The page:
Top 10 Places To Visit In Lesotho 2022

Top 10 Places To Visit In Lesotho 2022

1. Tse’hlanyane National Park

 

Tse’hlanyane National Park

This national park is both underappreciated and underutilized. No other location in Lesotho is as far off from everything as Ts’ehlanyane, the country’s largest park.

One of Lesotho’s few native forest stands, this 5600 acre piece of mountainous wilderness is protected by the Lesotho Northern Park. It also has a variety of uncommon undergrowth flora that are exclusive to this woodland ecosystem.

Discover one of Lesotho’s best-kept secrets by going to Maliba Lodge in the Ts’ehlanyane National Park!

2. Katse Dam and Botanical Gardens

 

Katse Dam and Botanical Gardens

A visit to Katse Dam is the highlight of every trip to Lesotho. This is the focal point of the Lesotho Highlands Water Project, which disperses water from the Lesotho Highlands onto the plains of South Africa’s Free State Province via an amazing conduit of dams and tunnels through the mountains. When it was being built in the 1990s, it was hailed as the largest engineering undertaking in the southern hemisphere. The sight of the enormous dam wall, which is the tallest in Africa, and the deep lake it has carved out in the mountains is breathtaking. At Katse, you can participate in any of the following activities: a visit to the dam wall, a boat ride on the Katse Dam, a village tour, a wander around Katse Botanical gardens, or couple of hours of horse riding.

3.  Sani Pass and the Highest pub in Africa

 

 

Sani Pass and the Highest pub in Africa

The Sani Pass is a great location for driving, trekking, or mountain biking while enjoying expansive views of the Drakensburg Mountains. It is incredibly well-liked by residents and visitors alike. Lesotho’s Roof of Africa circuit connects the breathtaking landscape of the Drakensberg with the attractions of Northern Lesotho by a stunning 4×4 route that snakes and twists its way through the “Ukhahlamba Drakensberg Park” up into the impassable granite cliffs.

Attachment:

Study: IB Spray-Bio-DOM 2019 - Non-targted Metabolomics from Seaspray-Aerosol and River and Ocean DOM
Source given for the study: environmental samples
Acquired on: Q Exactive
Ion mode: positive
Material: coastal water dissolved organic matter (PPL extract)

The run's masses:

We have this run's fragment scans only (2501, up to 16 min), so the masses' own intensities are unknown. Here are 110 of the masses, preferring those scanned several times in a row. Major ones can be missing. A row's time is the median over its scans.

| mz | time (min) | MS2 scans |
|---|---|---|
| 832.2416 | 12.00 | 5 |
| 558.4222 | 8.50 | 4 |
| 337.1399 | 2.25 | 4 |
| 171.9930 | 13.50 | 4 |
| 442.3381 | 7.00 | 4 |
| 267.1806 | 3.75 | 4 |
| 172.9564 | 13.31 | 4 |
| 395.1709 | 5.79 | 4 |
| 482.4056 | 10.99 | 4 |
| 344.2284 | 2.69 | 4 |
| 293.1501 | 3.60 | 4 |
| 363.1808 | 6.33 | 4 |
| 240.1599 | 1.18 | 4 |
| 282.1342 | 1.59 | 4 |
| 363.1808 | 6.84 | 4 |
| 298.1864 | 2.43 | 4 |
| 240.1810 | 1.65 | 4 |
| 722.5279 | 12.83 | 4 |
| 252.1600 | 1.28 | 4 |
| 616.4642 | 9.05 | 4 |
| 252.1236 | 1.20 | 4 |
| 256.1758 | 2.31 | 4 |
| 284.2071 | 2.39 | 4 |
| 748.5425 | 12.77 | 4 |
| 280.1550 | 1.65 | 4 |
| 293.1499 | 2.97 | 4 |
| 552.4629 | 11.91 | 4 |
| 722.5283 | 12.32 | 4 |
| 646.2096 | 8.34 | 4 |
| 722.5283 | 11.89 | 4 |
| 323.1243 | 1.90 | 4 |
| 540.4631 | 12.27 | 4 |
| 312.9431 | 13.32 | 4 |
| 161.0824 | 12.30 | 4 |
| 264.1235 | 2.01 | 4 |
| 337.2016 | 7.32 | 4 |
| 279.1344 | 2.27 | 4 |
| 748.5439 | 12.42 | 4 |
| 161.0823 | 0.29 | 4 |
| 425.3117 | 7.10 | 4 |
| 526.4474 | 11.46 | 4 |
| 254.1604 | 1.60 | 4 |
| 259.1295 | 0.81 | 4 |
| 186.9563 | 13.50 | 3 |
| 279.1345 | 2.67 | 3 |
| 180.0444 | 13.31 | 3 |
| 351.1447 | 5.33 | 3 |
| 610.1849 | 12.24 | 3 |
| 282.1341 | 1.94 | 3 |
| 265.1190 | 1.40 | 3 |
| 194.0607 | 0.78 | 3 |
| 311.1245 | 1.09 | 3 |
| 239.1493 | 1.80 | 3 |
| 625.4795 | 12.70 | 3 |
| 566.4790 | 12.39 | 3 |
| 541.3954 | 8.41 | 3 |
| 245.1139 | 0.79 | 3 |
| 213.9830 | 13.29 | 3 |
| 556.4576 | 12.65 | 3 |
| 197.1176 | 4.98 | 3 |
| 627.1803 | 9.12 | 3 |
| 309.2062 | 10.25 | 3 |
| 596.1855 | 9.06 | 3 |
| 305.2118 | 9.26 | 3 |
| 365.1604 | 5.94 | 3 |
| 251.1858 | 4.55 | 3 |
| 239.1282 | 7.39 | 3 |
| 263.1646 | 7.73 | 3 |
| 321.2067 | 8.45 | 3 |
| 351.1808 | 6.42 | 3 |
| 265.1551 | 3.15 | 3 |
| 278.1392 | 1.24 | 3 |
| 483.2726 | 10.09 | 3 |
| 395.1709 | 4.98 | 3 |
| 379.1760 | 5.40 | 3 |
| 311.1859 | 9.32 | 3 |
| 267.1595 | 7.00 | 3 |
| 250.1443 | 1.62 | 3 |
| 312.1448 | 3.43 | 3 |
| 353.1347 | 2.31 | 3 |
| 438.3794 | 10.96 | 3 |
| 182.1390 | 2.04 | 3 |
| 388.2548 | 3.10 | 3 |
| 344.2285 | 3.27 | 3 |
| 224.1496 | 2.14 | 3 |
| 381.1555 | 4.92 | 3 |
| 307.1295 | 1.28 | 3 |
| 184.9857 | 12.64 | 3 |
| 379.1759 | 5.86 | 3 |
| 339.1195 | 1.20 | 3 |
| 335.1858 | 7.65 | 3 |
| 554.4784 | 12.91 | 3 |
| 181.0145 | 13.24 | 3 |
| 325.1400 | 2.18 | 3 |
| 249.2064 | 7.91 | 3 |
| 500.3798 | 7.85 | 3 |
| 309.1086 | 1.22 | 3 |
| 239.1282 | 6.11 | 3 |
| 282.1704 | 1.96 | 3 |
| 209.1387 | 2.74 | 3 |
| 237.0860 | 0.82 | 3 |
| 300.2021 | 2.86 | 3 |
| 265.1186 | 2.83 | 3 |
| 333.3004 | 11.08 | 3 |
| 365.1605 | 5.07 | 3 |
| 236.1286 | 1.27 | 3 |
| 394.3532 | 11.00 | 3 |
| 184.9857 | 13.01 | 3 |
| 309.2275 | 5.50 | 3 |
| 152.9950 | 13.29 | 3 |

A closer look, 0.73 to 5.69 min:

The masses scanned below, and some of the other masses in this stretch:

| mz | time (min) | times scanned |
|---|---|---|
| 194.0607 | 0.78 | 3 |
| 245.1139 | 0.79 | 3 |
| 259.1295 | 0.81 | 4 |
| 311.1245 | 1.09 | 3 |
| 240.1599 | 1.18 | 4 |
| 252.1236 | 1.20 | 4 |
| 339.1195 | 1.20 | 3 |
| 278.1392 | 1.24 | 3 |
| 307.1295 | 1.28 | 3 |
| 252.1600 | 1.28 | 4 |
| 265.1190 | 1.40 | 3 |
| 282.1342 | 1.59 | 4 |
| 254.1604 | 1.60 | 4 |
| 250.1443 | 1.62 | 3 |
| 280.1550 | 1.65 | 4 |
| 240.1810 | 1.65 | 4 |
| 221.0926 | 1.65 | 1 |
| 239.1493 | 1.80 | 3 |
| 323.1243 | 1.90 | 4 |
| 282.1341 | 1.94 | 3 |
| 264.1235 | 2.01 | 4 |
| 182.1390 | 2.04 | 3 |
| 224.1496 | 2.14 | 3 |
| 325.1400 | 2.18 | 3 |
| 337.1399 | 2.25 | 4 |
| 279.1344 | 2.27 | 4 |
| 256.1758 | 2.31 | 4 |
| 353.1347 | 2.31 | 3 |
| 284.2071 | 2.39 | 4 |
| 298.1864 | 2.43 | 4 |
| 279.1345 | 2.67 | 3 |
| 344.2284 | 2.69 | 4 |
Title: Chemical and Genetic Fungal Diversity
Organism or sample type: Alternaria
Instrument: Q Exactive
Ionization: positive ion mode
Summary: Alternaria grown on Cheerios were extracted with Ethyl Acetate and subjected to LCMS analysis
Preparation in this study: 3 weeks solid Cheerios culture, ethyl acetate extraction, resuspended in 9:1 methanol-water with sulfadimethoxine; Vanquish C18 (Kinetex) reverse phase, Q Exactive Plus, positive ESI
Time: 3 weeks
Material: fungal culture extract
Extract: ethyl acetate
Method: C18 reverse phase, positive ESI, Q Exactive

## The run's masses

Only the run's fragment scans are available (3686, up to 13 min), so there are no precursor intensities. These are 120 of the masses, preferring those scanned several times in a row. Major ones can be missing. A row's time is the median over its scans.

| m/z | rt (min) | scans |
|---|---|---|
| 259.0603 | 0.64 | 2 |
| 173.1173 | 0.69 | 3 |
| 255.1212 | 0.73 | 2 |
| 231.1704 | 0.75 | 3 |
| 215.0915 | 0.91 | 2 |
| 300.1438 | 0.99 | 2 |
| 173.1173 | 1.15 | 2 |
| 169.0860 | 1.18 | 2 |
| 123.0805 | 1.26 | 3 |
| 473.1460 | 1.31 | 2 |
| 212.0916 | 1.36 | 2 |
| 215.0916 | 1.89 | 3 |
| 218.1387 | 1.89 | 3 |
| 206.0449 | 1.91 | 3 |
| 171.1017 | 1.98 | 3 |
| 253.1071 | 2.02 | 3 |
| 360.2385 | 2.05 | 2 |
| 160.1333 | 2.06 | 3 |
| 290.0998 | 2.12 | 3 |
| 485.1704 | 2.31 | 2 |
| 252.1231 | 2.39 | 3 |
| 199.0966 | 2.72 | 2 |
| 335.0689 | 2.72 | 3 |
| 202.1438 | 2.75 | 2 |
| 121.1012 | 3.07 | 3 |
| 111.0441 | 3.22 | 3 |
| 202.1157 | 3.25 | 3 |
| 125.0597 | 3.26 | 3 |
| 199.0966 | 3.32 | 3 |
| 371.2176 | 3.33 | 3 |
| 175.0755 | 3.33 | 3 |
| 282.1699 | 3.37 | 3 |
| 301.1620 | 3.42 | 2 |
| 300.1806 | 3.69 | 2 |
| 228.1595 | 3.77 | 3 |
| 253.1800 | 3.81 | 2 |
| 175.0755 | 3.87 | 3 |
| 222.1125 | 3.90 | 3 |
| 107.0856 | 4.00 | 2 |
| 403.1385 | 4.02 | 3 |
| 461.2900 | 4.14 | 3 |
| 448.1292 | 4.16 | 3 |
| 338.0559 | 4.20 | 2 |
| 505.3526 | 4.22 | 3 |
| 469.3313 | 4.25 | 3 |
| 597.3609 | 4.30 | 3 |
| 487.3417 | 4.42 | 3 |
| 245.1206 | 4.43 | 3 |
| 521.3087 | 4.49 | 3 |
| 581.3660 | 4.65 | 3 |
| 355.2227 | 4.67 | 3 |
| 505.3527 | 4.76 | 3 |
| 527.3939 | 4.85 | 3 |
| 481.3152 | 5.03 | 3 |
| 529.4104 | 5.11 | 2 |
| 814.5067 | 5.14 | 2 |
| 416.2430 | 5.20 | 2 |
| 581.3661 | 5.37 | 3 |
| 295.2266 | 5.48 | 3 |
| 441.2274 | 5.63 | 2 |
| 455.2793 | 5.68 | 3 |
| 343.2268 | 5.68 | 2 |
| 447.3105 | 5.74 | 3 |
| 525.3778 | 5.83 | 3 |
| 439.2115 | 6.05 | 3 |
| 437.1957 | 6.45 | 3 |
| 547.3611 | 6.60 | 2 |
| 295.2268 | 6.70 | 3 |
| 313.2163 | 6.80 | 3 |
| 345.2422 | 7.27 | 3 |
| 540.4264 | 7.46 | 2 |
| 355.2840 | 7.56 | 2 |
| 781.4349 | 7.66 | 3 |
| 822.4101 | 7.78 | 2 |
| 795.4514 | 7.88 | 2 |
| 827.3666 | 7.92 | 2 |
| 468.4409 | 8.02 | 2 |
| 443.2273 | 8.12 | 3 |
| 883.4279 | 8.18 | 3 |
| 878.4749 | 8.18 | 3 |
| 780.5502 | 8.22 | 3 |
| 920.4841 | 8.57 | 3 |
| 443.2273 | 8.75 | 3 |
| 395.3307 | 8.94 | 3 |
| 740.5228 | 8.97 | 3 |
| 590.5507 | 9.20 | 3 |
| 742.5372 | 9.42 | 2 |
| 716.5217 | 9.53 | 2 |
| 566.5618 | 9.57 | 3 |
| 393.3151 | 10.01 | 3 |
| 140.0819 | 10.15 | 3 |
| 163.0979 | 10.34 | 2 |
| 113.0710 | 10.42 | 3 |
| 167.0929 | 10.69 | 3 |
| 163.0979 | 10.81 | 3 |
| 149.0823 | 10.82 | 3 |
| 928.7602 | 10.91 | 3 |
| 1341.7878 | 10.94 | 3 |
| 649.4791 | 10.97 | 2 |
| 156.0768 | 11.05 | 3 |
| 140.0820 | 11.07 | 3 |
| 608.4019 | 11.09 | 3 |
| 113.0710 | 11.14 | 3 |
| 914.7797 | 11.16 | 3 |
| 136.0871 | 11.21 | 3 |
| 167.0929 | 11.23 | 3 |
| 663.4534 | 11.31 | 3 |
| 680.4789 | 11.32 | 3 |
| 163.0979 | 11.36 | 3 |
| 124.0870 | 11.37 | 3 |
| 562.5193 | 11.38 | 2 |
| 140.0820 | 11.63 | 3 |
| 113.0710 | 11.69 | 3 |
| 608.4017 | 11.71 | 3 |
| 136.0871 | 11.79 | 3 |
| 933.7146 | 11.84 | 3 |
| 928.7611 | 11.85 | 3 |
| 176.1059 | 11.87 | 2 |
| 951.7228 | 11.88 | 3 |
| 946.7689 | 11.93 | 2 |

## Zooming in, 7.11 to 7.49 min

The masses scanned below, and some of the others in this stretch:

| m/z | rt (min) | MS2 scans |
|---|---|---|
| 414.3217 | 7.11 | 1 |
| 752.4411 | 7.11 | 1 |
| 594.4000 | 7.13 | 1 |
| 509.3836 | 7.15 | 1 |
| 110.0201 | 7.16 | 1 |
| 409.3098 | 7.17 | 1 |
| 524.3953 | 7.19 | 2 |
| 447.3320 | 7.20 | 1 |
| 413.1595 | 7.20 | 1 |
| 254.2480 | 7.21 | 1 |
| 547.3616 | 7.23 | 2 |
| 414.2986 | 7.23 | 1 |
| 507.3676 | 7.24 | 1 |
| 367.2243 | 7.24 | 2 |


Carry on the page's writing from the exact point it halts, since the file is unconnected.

It was a path used by pack animals before the 1950s to transport supplies to the remote settlement of Mokhotlong in Eastern Lesotho. Although the pass can now be readily navigated by 4×4 vehicles, the occasional donkey and horse may still be seen slowly ascending the steep path.

The Lesotho border station and Sani Top Chalets, Africa’s highest bar, are both located at Sani Top, where it has become usual to not only have a few well-earned drinks but also have your picture taken.

4.   Maletsunyane / Semonkong Falls

 

Maletsunyane / Semonkong Falls

The Semonkong Falls, also known as the Maletsunyane Falls, are the tallest single drop in southern Africa and are located in Semonkong, which is a well-liked tourist destination in and of itself. A five-kilometer stroll along the Maletsunyane River will take you from Semonkong to this gorgeous waterfall, where you can see the river flow 204 meters into a peaceful swimming hole below.

While the water flow is at its greatest in the summer and is thus most magnificent, the water freezes in the winter and creates a gorgeous ice cage over the pool.

Adventurers may accomplish the tallest abseil in the world, at 204 meters, by abseiling the falls from Semonkong Lodge (Guinness Book of Records).

5. Thaba-Bosiu

 

 

Thaba-Bosiu

Thaba-Bosiu, also known as the “mountain of the night,” is a national monument and is regarded as the origin of the Basotho nation. It was “Moshoeshoe the Great’s” mountain fortress. It is unquestionably one of Lesotho’s most significant historical landmarks and fosters a feeling of identity for the proud Basotho people.

Although not very tall during the day, the mountain is said to expand into an impossible-to-conquer mountain fortress at night, according to local legend, thus the moniker mountain of the night. This justification could be more plausible than it seems. Throughout Moshoeshoe’s rule, Thaba Bosiu was often assaulted but never subdued.

The Qiloane peak, which served as the model for the Basotho hat “Mokorotlo,” provides good views of the surrounding area, along with the ruins of fortifications, Moshoeshoe’s grave, and parts of the original settlement.

6. Kome Cave Dwellings